Once a common sight on English Moorland, Hen Harriers had all but disappeared from our countryside by the turn of the last century; now, with the pressures upon their survival still as intense as ever, wildlife experts have been astonished by the incredible journeys made by three of the rare birds of prey born in the North Pennines last year.
The movements of the three young Harriers raised at the RSPB's Geltsdale reserve have been mapped by English Nature's Hen Harrier Recovery Project, and during the winter, the birds set out on a remarkable series of travels around the country, with one stopping off for a time in the Settle area of the Yorkshire Dales.
Five Harriers were raised at the Geltsdale reserve
Five Harriers were raised at the reserve in north Cumbria last summer and three of them were fitted with miniature radio transmitters and high-visibility coloured wing-tags by English Nature, allowing for their progress to be monitored.
The young birds had a blue tag on the right wing and a yellow tag on the left wing and were numbered, with 5 being a male and 6 and 7 being female birds.
After flying the nest the three young Harriers led the wardens a merry-dance, but thanks to joint efforts by English Nature and the RSPB and along with responses from a network of eagle-eyed bird watchers, the extent of their wanderings has now been revealed.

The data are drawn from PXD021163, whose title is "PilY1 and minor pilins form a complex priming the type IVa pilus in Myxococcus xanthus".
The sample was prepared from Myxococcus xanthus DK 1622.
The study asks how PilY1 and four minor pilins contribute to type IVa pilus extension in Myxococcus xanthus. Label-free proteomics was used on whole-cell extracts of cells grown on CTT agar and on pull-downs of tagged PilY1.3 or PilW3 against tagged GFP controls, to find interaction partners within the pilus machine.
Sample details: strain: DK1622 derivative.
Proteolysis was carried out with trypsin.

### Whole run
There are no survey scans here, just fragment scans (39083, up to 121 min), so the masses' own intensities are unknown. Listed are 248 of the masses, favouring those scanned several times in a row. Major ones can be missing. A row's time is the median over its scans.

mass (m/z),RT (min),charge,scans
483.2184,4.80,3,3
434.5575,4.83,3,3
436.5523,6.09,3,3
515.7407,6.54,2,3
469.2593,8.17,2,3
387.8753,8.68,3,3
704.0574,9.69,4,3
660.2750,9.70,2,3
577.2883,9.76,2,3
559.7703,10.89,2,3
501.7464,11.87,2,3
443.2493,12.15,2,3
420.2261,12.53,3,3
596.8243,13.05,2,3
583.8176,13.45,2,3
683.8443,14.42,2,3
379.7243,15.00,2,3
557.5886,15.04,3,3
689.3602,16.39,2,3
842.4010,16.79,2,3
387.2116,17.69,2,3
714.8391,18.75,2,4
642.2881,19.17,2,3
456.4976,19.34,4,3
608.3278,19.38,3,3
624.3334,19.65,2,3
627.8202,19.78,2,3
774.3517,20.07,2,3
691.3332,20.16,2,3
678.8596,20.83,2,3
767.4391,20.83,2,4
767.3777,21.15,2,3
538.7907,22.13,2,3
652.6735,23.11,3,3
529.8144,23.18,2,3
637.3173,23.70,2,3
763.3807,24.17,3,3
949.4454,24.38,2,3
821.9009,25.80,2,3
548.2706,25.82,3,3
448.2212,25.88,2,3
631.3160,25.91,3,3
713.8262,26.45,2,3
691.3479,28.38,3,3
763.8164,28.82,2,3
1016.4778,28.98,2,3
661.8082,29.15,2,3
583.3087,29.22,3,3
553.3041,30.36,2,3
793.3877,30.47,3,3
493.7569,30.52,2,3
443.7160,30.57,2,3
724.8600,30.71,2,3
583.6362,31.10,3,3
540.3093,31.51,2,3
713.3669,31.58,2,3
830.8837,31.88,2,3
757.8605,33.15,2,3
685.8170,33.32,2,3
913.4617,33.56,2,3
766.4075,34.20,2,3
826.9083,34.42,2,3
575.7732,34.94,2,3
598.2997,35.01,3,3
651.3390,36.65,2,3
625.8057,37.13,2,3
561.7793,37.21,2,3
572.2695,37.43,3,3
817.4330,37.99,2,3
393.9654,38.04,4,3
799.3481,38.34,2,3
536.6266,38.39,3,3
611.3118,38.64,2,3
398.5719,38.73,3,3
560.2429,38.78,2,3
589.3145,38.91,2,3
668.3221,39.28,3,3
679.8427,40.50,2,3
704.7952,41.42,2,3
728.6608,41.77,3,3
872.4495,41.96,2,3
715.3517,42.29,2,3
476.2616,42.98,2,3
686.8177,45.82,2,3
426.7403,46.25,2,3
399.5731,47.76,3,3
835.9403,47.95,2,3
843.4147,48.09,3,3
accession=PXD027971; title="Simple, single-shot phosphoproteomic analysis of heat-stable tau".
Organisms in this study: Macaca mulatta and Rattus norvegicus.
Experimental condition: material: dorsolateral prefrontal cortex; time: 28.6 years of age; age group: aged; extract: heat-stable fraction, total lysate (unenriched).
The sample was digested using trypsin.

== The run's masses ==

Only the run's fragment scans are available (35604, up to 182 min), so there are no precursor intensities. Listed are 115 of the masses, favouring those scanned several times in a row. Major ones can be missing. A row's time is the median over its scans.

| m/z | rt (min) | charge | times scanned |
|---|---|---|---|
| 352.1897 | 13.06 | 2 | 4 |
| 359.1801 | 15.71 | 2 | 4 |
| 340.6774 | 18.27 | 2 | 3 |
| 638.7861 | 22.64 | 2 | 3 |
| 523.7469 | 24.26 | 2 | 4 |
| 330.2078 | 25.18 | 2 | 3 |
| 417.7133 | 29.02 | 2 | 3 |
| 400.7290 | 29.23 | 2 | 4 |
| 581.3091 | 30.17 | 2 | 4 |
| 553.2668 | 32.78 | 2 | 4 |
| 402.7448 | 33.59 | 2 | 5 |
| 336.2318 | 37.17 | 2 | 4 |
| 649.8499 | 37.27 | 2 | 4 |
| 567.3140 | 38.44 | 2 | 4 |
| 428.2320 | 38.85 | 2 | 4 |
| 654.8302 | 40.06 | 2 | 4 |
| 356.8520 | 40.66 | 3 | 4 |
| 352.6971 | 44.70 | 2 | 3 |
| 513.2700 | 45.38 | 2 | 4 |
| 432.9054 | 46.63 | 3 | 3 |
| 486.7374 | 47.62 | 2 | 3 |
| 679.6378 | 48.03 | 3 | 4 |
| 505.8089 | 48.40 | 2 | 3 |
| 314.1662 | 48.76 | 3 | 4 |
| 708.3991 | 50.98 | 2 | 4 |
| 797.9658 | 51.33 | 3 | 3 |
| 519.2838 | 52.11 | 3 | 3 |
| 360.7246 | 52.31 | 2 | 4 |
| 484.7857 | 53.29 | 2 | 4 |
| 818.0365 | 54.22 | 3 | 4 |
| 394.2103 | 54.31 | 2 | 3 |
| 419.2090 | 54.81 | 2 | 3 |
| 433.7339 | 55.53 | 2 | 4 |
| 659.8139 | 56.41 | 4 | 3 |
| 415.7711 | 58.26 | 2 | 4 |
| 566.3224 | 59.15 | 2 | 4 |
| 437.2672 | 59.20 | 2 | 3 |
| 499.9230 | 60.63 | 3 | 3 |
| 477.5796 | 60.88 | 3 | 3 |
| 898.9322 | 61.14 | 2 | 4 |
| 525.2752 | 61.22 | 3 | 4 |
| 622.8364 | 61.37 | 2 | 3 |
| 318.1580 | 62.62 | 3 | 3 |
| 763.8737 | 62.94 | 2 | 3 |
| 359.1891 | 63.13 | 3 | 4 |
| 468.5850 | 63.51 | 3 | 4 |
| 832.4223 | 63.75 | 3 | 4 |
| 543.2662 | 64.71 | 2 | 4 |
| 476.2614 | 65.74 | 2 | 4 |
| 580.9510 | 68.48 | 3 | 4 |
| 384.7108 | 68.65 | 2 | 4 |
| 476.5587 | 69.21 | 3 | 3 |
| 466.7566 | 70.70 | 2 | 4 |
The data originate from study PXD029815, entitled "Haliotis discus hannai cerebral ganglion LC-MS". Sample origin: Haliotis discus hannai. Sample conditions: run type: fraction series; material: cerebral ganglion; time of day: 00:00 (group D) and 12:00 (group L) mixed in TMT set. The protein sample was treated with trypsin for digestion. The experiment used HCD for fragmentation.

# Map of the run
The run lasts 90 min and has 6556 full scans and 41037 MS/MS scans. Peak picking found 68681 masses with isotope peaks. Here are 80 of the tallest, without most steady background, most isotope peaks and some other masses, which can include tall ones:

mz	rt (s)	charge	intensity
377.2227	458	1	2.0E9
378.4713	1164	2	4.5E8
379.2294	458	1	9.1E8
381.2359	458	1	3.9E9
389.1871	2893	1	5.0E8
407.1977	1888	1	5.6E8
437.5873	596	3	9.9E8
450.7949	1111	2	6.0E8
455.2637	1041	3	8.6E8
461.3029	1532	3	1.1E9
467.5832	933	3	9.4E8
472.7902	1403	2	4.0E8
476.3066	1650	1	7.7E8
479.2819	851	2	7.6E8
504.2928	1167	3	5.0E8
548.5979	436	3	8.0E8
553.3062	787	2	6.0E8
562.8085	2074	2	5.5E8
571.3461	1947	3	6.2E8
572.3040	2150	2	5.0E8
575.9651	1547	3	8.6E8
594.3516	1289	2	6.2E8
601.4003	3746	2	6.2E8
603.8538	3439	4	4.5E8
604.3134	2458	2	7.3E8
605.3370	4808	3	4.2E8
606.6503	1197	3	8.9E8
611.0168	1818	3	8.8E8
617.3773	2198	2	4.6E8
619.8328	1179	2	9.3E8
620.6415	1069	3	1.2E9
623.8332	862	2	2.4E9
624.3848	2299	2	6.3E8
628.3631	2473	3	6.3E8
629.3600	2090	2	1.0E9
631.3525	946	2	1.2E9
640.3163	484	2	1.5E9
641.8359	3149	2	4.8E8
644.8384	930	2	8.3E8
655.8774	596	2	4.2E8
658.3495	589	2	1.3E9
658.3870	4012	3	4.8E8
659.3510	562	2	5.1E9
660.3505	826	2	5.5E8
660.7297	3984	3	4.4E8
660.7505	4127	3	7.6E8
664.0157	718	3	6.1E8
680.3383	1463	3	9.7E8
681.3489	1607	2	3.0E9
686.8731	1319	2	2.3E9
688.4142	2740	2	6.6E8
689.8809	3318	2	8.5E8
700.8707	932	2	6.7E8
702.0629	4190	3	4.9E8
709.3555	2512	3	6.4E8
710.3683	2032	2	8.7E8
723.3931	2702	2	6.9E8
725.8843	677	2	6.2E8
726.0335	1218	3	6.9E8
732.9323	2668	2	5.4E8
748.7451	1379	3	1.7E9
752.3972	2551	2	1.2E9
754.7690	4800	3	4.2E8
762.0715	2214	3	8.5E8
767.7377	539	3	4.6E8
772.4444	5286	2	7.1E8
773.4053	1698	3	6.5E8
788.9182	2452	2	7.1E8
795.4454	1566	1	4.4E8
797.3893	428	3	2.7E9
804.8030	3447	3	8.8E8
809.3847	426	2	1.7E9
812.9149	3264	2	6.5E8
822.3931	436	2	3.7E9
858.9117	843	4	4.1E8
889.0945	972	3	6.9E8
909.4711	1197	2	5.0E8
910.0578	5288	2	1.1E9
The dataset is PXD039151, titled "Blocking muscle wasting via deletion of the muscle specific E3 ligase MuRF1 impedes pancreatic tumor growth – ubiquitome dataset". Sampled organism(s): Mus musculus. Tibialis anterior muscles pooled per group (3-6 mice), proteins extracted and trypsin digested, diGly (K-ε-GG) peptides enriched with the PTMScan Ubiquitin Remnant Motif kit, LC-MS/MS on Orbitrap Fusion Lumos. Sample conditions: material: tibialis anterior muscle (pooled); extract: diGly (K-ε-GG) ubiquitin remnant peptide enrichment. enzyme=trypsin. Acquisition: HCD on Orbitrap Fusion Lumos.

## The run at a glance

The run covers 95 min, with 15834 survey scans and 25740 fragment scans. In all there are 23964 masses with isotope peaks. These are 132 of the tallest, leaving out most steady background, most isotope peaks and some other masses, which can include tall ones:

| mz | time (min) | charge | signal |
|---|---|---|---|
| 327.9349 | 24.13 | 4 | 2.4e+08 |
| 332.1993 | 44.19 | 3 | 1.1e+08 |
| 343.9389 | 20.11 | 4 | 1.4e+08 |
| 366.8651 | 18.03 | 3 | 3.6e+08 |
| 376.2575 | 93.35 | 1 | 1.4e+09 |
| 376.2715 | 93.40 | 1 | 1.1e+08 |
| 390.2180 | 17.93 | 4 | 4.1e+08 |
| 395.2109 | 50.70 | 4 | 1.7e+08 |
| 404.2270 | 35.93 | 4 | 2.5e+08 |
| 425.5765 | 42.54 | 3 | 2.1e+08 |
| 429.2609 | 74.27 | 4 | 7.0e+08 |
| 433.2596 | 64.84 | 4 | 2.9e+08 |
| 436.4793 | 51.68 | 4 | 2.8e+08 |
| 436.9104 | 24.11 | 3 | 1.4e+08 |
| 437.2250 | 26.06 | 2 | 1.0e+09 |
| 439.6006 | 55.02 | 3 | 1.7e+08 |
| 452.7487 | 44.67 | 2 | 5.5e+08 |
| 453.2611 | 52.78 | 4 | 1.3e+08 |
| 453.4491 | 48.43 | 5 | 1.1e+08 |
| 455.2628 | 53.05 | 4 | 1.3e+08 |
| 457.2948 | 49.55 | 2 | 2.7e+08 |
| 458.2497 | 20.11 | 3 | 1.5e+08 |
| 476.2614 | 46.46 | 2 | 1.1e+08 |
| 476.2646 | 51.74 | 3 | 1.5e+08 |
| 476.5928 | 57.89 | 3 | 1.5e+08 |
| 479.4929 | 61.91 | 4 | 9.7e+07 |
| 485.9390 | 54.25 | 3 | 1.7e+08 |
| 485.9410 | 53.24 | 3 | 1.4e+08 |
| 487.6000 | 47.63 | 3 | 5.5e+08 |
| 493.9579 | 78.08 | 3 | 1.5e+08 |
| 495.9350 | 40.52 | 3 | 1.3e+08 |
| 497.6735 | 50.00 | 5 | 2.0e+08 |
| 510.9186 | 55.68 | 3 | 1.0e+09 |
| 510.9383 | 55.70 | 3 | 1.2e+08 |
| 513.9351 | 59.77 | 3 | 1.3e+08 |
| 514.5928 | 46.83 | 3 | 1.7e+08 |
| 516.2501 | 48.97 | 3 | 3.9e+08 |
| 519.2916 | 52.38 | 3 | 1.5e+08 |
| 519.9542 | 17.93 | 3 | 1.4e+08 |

After leaving Geltsdale, the male bird of the trio hovered around the Border forests until mid-October. He was then spotted at the RSPB's Blacktoft Sands nature reserve near Goole in East Yorkshire. Sadly however, the bird did not make it through the winter and on 11th December his body was found on the edge of a forest in Northumberland.
The first female Harrier (number 6) settled for two months on the east coast, at Teesmouth National Nature Reserve. In January, the signal from this young bird was picked up near Settle in North Yorkshire, before she moved west to the Bowland area of Lancashire.
After leaving the North Pennines, the second young female (number 7) visited the Cheviots before disappearing off the radar altogether. Following a very long gap, there was a probable sighting of this bird near Porlock Marsh in Somerset on 14th December. Amazingly, in late January this bird was also in the Bowland area of Lancashire.
The wanderings of the Harriers amazed RSPB staff
Pete Howard of the RSPB's Geltsdale reserve said: 'Winter is always a tough time for young birds but it is still disappointing to know that the male harrier hasn't made it through. However, it's great that we have had recent news of the two female harriers.
"They have proved to be remarkable travellers and it would be fantastic if they return to Geltsdale in the spring to nest. We are keeping our fingers crossed that more harriers nest at Geltsdale this year.'
"Tracking of the harriers is uncovering fascinating new information about the wanderings of young birds. For example, we never expected that the birds from Geltsdale would travel as far as South West England. The information about their movements that we are gathering is incredibly valuable."
In recent years, only a handful of Hen Harriers have nested in England, usually on moorland, and the only regular breeding areas are at the Forest of Bowland and Geltsdale.
The birds are often unwelcome visitors on moorland where Grouse shooting takes place and the pressures upon them saw the number of breeding pairs drop from nineteen to ten in 2004.
RSPB staff and volunteers mounted a round-the-clock guard of the nest at Geltsdale last year to safeguard the nesting birds.